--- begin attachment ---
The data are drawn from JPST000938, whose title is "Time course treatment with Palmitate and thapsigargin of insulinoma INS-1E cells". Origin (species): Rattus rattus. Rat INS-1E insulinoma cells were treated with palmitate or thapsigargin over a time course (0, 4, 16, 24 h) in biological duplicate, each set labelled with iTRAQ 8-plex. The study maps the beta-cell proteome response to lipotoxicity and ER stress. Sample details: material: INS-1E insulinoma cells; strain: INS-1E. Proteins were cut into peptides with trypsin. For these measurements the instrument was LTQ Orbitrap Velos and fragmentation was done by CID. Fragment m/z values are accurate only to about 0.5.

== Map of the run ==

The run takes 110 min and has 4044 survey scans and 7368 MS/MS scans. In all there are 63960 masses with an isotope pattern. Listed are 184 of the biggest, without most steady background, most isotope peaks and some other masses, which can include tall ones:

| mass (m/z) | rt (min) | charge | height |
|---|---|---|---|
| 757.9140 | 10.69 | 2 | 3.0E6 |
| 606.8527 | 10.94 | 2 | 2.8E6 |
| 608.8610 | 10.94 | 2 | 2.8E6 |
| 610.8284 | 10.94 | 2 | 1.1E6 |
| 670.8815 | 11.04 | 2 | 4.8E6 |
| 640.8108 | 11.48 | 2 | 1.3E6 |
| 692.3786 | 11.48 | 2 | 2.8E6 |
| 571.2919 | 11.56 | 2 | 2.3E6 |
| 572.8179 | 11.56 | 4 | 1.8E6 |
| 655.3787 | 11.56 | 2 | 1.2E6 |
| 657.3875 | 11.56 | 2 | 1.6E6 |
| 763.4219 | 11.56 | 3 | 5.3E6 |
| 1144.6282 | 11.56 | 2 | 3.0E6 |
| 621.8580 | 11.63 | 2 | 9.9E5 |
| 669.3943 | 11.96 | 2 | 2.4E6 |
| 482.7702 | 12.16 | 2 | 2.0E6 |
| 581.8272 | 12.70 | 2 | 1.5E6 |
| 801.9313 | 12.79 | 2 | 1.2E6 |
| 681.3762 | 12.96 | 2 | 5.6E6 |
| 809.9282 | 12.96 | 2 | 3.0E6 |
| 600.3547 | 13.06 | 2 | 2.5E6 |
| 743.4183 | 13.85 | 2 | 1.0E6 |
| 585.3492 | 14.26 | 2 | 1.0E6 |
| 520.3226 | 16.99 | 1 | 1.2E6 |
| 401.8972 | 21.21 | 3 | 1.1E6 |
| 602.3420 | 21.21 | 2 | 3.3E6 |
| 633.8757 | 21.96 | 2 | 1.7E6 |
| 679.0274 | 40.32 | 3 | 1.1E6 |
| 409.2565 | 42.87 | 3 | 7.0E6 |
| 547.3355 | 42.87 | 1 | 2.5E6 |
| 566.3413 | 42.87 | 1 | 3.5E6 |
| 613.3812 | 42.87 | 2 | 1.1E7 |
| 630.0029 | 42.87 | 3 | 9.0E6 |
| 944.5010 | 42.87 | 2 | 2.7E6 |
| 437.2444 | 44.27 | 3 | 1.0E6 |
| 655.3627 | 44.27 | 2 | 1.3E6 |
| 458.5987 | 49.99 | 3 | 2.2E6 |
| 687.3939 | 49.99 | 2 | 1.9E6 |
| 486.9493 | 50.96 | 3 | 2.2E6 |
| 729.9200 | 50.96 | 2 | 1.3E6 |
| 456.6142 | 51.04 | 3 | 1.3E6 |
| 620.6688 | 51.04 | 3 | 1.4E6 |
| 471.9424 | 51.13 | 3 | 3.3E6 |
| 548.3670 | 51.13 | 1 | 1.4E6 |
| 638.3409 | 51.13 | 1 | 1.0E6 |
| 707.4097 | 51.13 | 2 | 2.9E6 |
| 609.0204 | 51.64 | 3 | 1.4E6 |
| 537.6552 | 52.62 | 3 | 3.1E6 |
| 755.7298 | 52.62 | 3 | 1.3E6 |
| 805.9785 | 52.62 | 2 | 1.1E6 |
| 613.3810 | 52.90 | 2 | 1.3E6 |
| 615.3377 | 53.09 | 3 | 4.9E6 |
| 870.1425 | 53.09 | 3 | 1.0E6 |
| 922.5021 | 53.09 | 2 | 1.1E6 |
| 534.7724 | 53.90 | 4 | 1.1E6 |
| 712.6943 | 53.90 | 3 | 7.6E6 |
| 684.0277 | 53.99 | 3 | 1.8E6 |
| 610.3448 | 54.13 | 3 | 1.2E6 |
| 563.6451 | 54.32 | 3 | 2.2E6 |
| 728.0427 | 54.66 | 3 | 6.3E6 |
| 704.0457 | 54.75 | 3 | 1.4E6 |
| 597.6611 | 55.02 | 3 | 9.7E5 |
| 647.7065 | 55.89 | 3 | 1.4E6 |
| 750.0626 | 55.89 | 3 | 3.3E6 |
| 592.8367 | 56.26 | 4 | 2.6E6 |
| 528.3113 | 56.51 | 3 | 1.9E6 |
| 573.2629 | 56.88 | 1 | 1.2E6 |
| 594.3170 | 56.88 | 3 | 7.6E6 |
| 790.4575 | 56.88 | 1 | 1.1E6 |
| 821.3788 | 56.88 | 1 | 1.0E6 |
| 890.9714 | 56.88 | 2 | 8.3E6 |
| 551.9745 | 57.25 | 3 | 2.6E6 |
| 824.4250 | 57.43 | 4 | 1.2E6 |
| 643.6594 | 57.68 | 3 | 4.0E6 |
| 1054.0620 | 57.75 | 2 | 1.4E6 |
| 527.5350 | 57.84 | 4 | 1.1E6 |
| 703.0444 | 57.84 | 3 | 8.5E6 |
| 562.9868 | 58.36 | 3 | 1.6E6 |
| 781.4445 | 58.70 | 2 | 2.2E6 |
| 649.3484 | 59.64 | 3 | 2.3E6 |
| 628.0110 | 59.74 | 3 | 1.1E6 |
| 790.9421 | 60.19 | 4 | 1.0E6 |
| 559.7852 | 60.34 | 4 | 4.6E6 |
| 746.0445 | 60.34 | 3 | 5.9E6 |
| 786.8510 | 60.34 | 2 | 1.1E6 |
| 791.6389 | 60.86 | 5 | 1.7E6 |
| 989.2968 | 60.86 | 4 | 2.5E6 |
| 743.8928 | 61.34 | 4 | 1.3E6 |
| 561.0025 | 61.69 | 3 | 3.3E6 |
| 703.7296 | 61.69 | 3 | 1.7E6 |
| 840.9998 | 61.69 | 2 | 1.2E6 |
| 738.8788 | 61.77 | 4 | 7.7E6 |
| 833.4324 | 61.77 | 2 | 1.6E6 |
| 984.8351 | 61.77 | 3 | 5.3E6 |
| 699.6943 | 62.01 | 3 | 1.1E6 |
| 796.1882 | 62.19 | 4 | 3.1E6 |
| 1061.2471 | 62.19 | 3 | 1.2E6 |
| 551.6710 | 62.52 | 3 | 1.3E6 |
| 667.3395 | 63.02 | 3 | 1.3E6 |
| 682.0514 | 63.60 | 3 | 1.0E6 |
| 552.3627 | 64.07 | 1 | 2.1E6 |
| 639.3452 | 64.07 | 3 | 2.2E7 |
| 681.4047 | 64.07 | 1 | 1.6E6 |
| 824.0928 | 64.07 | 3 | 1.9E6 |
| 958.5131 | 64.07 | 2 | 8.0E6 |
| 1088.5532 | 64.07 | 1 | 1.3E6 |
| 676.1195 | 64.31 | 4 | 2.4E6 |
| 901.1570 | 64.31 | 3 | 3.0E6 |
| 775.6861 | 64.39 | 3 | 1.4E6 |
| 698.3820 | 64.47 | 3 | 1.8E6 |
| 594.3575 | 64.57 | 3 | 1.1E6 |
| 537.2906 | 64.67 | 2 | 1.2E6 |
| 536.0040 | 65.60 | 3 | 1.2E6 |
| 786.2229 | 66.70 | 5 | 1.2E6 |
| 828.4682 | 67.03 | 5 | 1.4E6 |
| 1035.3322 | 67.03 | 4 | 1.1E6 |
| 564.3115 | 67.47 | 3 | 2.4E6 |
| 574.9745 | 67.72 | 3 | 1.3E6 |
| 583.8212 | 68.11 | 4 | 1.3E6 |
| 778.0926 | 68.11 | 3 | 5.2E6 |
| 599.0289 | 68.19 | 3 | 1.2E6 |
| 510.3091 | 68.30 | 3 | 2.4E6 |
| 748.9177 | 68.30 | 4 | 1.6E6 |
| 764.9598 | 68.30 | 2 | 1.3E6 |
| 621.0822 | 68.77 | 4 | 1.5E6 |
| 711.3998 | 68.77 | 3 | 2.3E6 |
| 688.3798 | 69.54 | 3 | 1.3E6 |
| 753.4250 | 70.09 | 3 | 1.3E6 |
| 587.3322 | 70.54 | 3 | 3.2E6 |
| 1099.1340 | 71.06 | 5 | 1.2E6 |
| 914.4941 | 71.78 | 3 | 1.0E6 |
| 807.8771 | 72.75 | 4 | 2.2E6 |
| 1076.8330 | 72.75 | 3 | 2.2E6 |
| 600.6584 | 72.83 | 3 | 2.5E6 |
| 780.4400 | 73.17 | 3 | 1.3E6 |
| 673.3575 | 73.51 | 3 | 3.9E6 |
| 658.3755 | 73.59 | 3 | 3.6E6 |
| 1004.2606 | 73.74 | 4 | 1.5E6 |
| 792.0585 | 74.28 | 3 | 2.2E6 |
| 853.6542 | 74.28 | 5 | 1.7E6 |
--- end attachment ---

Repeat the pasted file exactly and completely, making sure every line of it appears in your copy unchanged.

The data are drawn from JPST000938, whose title is "Time course treatment with Palmitate and thapsigargin of insulinoma INS-1E cells". Origin (species): Rattus rattus. Rat INS-1E insulinoma cells were treated with palmitate or thapsigargin over a time course (0, 4, 16, 24 h) in biological duplicate, each set labelled with iTRAQ 8-plex. The study maps the beta-cell proteome response to lipotoxicity and ER stress. Sample details: material: INS-1E insulinoma cells; strain: INS-1E. Proteins were cut into peptides with trypsin. For these measurements the instrument was LTQ Orbitrap Velos and fragmentation was done by CID. Fragment m/z values are accurate only to about 0.5.

== Map of the run ==

The run takes 110 min and has 4044 survey scans and 7368 MS/MS scans. In all there are 63960 masses with an isotope pattern. Listed are 184 of the biggest, without most steady background, most isotope peaks and some other masses, which can include tall ones:

| mass (m/z) | rt (min) | charge | height |
|---|---|---|---|
| 757.9140 | 10.69 | 2 | 3.0E6 |
| 606.8527 | 10.94 | 2 | 2.8E6 |
| 608.8610 | 10.94 | 2 | 2.8E6 |
| 610.8284 | 10.94 | 2 | 1.1E6 |
| 670.8815 | 11.04 | 2 | 4.8E6 |
| 640.8108 | 11.48 | 2 | 1.3E6 |
| 692.3786 | 11.48 | 2 | 2.8E6 |
| 571.2919 | 11.56 | 2 | 2.3E6 |
| 572.8179 | 11.56 | 4 | 1.8E6 |
| 655.3787 | 11.56 | 2 | 1.2E6 |
| 657.3875 | 11.56 | 2 | 1.6E6 |
| 763.4219 | 11.56 | 3 | 5.3E6 |
| 1144.6282 | 11.56 | 2 | 3.0E6 |
| 621.8580 | 11.63 | 2 | 9.9E5 |
| 669.3943 | 11.96 | 2 | 2.4E6 |
| 482.7702 | 12.16 | 2 | 2.0E6 |
| 581.8272 | 12.70 | 2 | 1.5E6 |
| 801.9313 | 12.79 | 2 | 1.2E6 |
| 681.3762 | 12.96 | 2 | 5.6E6 |
| 809.9282 | 12.96 | 2 | 3.0E6 |
| 600.3547 | 13.06 | 2 | 2.5E6 |
| 743.4183 | 13.85 | 2 | 1.0E6 |
| 585.3492 | 14.26 | 2 | 1.0E6 |
| 520.3226 | 16.99 | 1 | 1.2E6 |
| 401.8972 | 21.21 | 3 | 1.1E6 |
| 602.3420 | 21.21 | 2 | 3.3E6 |
| 633.8757 | 21.96 | 2 | 1.7E6 |
| 679.0274 | 40.32 | 3 | 1.1E6 |
| 409.2565 | 42.87 | 3 | 7.0E6 |
| 547.3355 | 42.87 | 1 | 2.5E6 |
| 566.3413 | 42.87 | 1 | 3.5E6 |
| 613.3812 | 42.87 | 2 | 1.1E7 |
| 630.0029 | 42.87 | 3 | 9.0E6 |
| 944.5010 | 42.87 | 2 | 2.7E6 |
| 437.2444 | 44.27 | 3 | 1.0E6 |
| 655.3627 | 44.27 | 2 | 1.3E6 |
| 458.5987 | 49.99 | 3 | 2.2E6 |
| 687.3939 | 49.99 | 2 | 1.9E6 |
| 486.9493 | 50.96 | 3 | 2.2E6 |
| 729.9200 | 50.96 | 2 | 1.3E6 |
| 456.6142 | 51.04 | 3 | 1.3E6 |
| 620.6688 | 51.04 | 3 | 1.4E6 |
| 471.9424 | 51.13 | 3 | 3.3E6 |
| 548.3670 | 51.13 | 1 | 1.4E6 |
| 638.3409 | 51.13 | 1 | 1.0E6 |
| 707.4097 | 51.13 | 2 | 2.9E6 |
| 609.0204 | 51.64 | 3 | 1.4E6 |
| 537.6552 | 52.62 | 3 | 3.1E6 |
| 755.7298 | 52.62 | 3 | 1.3E6 |
| 805.9785 | 52.62 | 2 | 1.1E6 |
| 613.3810 | 52.90 | 2 | 1.3E6 |
| 615.3377 | 53.09 | 3 | 4.9E6 |
| 870.1425 | 53.09 | 3 | 1.0E6 |
| 922.5021 | 53.09 | 2 | 1.1E6 |
| 534.7724 | 53.90 | 4 | 1.1E6 |
| 712.6943 | 53.90 | 3 | 7.6E6 |
| 684.0277 | 53.99 | 3 | 1.8E6 |
| 610.3448 | 54.13 | 3 | 1.2E6 |
| 563.6451 | 54.32 | 3 | 2.2E6 |
| 728.0427 | 54.66 | 3 | 6.3E6 |
| 704.0457 | 54.75 | 3 | 1.4E6 |
| 597.6611 | 55.02 | 3 | 9.7E5 |
| 647.7065 | 55.89 | 3 | 1.4E6 |
| 750.0626 | 55.89 | 3 | 3.3E6 |
| 592.8367 | 56.26 | 4 | 2.6E6 |
| 528.3113 | 56.51 | 3 | 1.9E6 |
| 573.2629 | 56.88 | 1 | 1.2E6 |
| 594.3170 | 56.88 | 3 | 7.6E6 |
| 790.4575 | 56.88 | 1 | 1.1E6 |
| 821.3788 | 56.88 | 1 | 1.0E6 |
| 890.9714 | 56.88 | 2 | 8.3E6 |
| 551.9745 | 57.25 | 3 | 2.6E6 |
| 824.4250 | 57.43 | 4 | 1.2E6 |
| 643.6594 | 57.68 | 3 | 4.0E6 |
| 1054.0620 | 57.75 | 2 | 1.4E6 |
| 527.5350 | 57.84 | 4 | 1.1E6 |
| 703.0444 | 57.84 | 3 | 8.5E6 |
| 562.9868 | 58.36 | 3 | 1.6E6 |
| 781.4445 | 58.70 | 2 | 2.2E6 |
| 649.3484 | 59.64 | 3 | 2.3E6 |
| 628.0110 | 59.74 | 3 | 1.1E6 |
| 790.9421 | 60.19 | 4 | 1.0E6 |
| 559.7852 | 60.34 | 4 | 4.6E6 |
| 746.0445 | 60.34 | 3 | 5.9E6 |
| 786.8510 | 60.34 | 2 | 1.1E6 |
| 791.6389 | 60.86 | 5 | 1.7E6 |
| 989.2968 | 60.86 | 4 | 2.5E6 |
| 743.8928 | 61.34 | 4 | 1.3E6 |
| 561.0025 | 61.69 | 3 | 3.3E6 |
| 703.7296 | 61.69 | 3 | 1.7E6 |
| 840.9998 | 61.69 | 2 | 1.2E6 |
| 738.8788 | 61.77 | 4 | 7.7E6 |
| 833.4324 | 61.77 | 2 | 1.6E6 |
| 984.8351 | 61.77 | 3 | 5.3E6 |
| 699.6943 | 62.01 | 3 | 1.1E6 |
| 796.1882 | 62.19 | 4 | 3.1E6 |
| 1061.2471 | 62.19 | 3 | 1.2E6 |
| 551.6710 | 62.52 | 3 | 1.3E6 |
| 667.3395 | 63.02 | 3 | 1.3E6 |
| 682.0514 | 63.60 | 3 | 1.0E6 |
| 552.3627 | 64.07 | 1 | 2.1E6 |
| 639.3452 | 64.07 | 3 | 2.2E7 |
| 681.4047 | 64.07 | 1 | 1.6E6 |
| 824.0928 | 64.07 | 3 | 1.9E6 |
| 958.5131 | 64.07 | 2 | 8.0E6 |
| 1088.5532 | 64.07 | 1 | 1.3E6 |
| 676.1195 | 64.31 | 4 | 2.4E6 |
| 901.1570 | 64.31 | 3 | 3.0E6 |
| 775.6861 | 64.39 | 3 | 1.4E6 |
| 698.3820 | 64.47 | 3 | 1.8E6 |
| 594.3575 | 64.57 | 3 | 1.1E6 |
| 537.2906 | 64.67 | 2 | 1.2E6 |
| 536.0040 | 65.60 | 3 | 1.2E6 |
| 786.2229 | 66.70 | 5 | 1.2E6 |
| 828.4682 | 67.03 | 5 | 1.4E6 |
| 1035.3322 | 67.03 | 4 | 1.1E6 |
| 564.3115 | 67.47 | 3 | 2.4E6 |
| 574.9745 | 67.72 | 3 | 1.3E6 |
| 583.8212 | 68.11 | 4 | 1.3E6 |
| 778.0926 | 68.11 | 3 | 5.2E6 |
| 599.0289 | 68.19 | 3 | 1.2E6 |
| 510.3091 | 68.30 | 3 | 2.4E6 |
| 748.9177 | 68.30 | 4 | 1.6E6 |
| 764.9598 | 68.30 | 2 | 1.3E6 |
| 621.0822 | 68.77 | 4 | 1.5E6 |
| 711.3998 | 68.77 | 3 | 2.3E6 |
| 688.3798 | 69.54 | 3 | 1.3E6 |
| 753.4250 | 70.09 | 3 | 1.3E6 |
| 587.3322 | 70.54 | 3 | 3.2E6 |
| 1099.1340 | 71.06 | 5 | 1.2E6 |
| 914.4941 | 71.78 | 3 | 1.0E6 |
| 807.8771 | 72.75 | 4 | 2.2E6 |
| 1076.8330 | 72.75 | 3 | 2.2E6 |
| 600.6584 | 72.83 | 3 | 2.5E6 |
| 780.4400 | 73.17 | 3 | 1.3E6 |
| 673.3575 | 73.51 | 3 | 3.9E6 |
| 658.3755 | 73.59 | 3 | 3.6E6 |
| 1004.2606 | 73.74 | 4 | 1.5E6 |
| 792.0585 | 74.28 | 3 | 2.2E6 |
| 853.6542 | 74.28 | 5 | 1.7E6 |